So the real question is how the front office adapts to having the 17th highest draft budget in the game.
Alex Gordon, superstar?
Gordon was very good last season. He led the team in home runs, walks, OBP, slugging percentage, OPS+, WAR, and wOBA. After years of being a disappointment, he hit .303/.376/.502. Normally this is a very good, but not world-beating, performance from a left fielder. The thing is, American League left fielders hit .250/.310/.392 as a whole, making his breakthrough season a real gem. It was a nice payoff for Royals fans who have stuck with him through a long, tedious struggle.
Two full years ago, I posited that so much had been promised and so little delivered that even if he were to break through and become a productive player, fans might not really regard it as such because they would have problems reconciling the megaprospect with the solid, but unspectacular major leaguer that he developed into. That was actually annulled by his play being better than solid. He went right to being the most valuable left fielder in the American League in 2011. If he can keep up this level of production, the Royals have a cornerstone for the playoff runs they want to go on for the next five years.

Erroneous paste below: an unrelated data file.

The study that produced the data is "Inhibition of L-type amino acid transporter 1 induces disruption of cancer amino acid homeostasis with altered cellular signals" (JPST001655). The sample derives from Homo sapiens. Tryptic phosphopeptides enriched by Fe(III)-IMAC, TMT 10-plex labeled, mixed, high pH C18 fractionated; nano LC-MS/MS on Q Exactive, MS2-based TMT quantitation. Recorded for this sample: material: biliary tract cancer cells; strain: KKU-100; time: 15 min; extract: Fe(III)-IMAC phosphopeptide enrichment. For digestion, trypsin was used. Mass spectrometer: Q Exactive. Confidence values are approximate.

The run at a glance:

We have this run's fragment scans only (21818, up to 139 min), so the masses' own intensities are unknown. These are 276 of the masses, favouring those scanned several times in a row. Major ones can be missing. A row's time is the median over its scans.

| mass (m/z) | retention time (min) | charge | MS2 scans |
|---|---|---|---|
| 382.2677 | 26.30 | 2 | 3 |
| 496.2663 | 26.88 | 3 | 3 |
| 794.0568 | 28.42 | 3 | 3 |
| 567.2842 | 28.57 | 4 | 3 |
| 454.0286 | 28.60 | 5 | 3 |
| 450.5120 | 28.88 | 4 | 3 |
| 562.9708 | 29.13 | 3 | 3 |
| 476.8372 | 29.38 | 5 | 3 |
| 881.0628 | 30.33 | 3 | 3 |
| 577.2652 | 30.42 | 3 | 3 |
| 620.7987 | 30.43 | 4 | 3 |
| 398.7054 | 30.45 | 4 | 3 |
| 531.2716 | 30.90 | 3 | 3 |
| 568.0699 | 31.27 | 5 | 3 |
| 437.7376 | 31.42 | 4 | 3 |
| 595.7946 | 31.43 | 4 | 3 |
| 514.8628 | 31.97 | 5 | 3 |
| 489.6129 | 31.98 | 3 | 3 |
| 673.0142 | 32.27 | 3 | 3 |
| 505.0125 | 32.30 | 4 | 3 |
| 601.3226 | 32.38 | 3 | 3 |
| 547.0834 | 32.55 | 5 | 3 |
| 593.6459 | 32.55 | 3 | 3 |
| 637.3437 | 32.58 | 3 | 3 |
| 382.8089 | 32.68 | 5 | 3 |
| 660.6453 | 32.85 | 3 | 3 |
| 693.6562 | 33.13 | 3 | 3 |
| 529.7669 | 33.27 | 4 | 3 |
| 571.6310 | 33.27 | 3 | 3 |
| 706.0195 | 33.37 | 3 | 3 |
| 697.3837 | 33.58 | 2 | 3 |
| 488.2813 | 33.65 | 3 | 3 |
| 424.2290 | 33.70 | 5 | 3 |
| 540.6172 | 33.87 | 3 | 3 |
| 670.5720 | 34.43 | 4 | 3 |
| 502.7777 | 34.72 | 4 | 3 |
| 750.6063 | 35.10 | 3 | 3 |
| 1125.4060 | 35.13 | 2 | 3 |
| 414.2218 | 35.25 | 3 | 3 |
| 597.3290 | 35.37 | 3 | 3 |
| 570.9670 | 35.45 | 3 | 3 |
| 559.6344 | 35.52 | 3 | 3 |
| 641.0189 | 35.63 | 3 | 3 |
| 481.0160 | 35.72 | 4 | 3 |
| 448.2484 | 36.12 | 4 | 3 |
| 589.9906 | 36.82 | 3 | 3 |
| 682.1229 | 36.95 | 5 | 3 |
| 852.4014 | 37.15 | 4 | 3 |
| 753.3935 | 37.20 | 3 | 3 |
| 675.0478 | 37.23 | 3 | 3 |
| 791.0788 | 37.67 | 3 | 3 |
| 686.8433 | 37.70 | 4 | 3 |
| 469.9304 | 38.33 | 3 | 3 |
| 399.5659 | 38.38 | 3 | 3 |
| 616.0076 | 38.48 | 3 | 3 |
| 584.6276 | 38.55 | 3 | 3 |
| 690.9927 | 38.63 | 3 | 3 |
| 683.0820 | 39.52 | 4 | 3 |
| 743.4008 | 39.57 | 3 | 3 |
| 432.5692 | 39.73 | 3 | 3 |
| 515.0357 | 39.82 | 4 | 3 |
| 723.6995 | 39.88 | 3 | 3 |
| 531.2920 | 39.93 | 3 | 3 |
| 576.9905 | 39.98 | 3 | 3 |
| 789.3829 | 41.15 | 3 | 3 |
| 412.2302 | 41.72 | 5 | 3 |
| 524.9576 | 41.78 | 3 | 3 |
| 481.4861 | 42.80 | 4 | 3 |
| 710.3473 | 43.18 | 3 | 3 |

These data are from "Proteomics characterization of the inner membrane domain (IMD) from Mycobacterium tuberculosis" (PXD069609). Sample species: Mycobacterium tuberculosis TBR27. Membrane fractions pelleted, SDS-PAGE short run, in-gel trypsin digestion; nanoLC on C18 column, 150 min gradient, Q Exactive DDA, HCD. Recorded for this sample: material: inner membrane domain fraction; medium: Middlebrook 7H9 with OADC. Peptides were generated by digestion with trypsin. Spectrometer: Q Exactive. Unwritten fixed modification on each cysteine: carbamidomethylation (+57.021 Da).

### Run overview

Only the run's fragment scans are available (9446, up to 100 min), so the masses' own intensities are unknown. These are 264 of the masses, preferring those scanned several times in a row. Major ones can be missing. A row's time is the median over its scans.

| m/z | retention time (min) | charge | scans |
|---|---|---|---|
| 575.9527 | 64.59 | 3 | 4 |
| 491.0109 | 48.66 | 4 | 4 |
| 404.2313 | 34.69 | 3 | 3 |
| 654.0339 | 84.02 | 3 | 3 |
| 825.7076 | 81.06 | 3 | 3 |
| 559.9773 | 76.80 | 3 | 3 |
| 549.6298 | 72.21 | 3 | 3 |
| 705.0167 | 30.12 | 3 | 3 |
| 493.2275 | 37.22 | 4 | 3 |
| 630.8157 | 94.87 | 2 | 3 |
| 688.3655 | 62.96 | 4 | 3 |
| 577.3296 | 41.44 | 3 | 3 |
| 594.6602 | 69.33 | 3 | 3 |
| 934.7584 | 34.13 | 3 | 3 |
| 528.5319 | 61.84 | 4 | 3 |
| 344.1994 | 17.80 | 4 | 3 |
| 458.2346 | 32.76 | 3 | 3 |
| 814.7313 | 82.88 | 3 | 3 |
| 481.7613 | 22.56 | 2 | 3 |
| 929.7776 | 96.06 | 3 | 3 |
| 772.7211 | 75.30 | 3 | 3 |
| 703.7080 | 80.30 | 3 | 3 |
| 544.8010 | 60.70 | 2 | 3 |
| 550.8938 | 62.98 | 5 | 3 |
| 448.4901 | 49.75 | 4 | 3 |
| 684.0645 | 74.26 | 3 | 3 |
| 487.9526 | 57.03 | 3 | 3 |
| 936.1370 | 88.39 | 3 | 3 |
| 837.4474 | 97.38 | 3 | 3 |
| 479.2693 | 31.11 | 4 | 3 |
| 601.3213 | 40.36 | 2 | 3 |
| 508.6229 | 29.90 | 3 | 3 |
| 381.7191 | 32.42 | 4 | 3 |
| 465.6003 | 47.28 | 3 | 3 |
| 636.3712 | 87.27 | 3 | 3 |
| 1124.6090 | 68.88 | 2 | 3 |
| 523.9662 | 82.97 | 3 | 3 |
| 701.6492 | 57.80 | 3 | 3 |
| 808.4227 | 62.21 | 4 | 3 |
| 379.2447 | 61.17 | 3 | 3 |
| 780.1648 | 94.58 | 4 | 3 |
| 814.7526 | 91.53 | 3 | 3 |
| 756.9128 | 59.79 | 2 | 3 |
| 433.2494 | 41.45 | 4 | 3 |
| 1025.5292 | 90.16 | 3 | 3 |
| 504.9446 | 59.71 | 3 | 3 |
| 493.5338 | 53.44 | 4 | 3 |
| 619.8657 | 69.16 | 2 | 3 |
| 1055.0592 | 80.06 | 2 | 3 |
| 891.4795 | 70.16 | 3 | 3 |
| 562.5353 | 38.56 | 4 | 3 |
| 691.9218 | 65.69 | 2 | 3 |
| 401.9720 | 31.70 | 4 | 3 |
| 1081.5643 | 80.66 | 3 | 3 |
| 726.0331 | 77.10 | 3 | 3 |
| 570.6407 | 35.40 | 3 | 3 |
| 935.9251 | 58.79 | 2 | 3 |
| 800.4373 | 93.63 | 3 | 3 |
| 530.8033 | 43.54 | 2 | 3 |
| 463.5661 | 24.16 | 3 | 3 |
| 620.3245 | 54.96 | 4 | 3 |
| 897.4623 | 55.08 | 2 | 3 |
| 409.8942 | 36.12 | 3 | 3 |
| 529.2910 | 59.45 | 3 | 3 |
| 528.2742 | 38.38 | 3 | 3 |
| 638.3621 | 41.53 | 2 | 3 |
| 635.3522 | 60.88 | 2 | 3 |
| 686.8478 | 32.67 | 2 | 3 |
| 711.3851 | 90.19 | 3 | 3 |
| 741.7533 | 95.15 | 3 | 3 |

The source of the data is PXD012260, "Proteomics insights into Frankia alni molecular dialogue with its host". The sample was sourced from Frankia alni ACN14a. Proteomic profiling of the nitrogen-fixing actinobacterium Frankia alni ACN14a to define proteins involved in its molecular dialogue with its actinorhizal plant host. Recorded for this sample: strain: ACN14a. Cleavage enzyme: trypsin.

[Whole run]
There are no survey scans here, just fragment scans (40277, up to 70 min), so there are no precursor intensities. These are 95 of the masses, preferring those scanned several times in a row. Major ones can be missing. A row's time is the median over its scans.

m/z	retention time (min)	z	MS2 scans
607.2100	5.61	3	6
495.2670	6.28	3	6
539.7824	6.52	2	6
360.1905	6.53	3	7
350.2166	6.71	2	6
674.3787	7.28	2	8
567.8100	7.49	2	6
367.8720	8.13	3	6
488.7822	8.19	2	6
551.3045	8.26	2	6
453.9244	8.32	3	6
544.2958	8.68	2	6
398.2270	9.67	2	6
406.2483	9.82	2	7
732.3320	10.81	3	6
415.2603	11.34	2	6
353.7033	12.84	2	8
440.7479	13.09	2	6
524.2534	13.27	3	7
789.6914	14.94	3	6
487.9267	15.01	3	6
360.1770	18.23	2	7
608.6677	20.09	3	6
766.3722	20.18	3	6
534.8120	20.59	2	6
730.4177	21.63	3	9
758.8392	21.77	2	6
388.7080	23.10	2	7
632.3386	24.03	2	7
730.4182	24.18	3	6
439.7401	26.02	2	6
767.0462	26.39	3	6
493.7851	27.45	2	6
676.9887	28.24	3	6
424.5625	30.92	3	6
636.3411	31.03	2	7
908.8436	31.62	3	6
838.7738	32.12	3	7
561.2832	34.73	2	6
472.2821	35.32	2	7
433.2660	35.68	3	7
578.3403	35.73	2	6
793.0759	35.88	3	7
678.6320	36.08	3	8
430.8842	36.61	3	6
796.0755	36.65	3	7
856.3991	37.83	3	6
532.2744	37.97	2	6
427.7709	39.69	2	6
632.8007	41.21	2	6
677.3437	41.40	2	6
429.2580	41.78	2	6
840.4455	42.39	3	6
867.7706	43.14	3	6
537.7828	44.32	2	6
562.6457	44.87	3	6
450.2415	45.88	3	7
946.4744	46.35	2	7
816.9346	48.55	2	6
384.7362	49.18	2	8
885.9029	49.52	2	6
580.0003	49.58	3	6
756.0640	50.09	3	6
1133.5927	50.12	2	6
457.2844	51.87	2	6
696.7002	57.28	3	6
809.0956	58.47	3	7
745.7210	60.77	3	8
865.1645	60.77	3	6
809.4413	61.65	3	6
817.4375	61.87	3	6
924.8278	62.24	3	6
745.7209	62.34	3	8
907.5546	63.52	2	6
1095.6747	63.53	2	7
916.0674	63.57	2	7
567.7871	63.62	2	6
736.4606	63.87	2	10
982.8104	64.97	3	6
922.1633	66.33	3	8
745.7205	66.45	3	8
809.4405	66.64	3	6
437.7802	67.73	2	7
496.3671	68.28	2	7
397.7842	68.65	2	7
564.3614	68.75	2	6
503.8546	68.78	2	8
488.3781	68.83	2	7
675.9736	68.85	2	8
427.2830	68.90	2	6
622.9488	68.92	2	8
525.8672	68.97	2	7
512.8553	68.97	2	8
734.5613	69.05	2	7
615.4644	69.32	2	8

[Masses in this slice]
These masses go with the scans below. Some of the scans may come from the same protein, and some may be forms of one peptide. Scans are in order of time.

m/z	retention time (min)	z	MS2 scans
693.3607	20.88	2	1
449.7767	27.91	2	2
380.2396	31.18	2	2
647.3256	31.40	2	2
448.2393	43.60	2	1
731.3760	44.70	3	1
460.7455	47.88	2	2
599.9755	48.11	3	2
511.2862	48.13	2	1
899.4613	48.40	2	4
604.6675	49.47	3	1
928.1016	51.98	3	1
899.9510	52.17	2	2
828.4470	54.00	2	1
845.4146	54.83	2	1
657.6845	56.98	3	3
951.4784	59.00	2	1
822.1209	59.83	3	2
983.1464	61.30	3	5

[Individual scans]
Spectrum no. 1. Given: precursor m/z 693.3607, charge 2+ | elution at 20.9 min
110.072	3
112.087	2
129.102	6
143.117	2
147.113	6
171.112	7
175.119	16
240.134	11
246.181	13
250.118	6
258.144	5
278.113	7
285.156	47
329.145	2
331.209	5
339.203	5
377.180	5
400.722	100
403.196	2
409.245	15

Bonus Question: Might there be a very small chance?
It really would be a small chance, not worth mentioning most of the time. But I would feel remiss if I did not mention that the Motor City juggernaut is built on a number of things that could go wrong. The Tigers will have possibly the worst infield defense in recent memory if they follow through with their threat to use Miguel Cabrera as a third baseman. That compounds the fact that two of their starters, Doug Fister and Rick Porcello, are groundball specialists who have histories of low strikeout rates.
Their offense could take a big hit if Jhonny Peralta, Alex Avila and Brennan Boesch all take a step backward following 2011 upticks. And even if they do maintain their level of performance, this is still a team that will be handing a lot of at bats to the likes of Delmon Young and Ryan Raburn.
It is a stars and scrubs roster that has a limited threshold for the number of injuries it can withstand and still be functional. The Tigers' roster spots one through six might be the best in baseball, but their roster spots 12 through 25 might be the worst of any contender in the game. That opens a door for the promising, but flawed, Cleveland Indians and the upstart Royals. It counts as a pipe dream, but it is more than what Royals fans have been able to dream of in quite some time.
John Barten writes the THT Awards weekly feature. Please send suggestions, comments, corrections, and input to his email address. Follow him on Twitter at JohnMBarten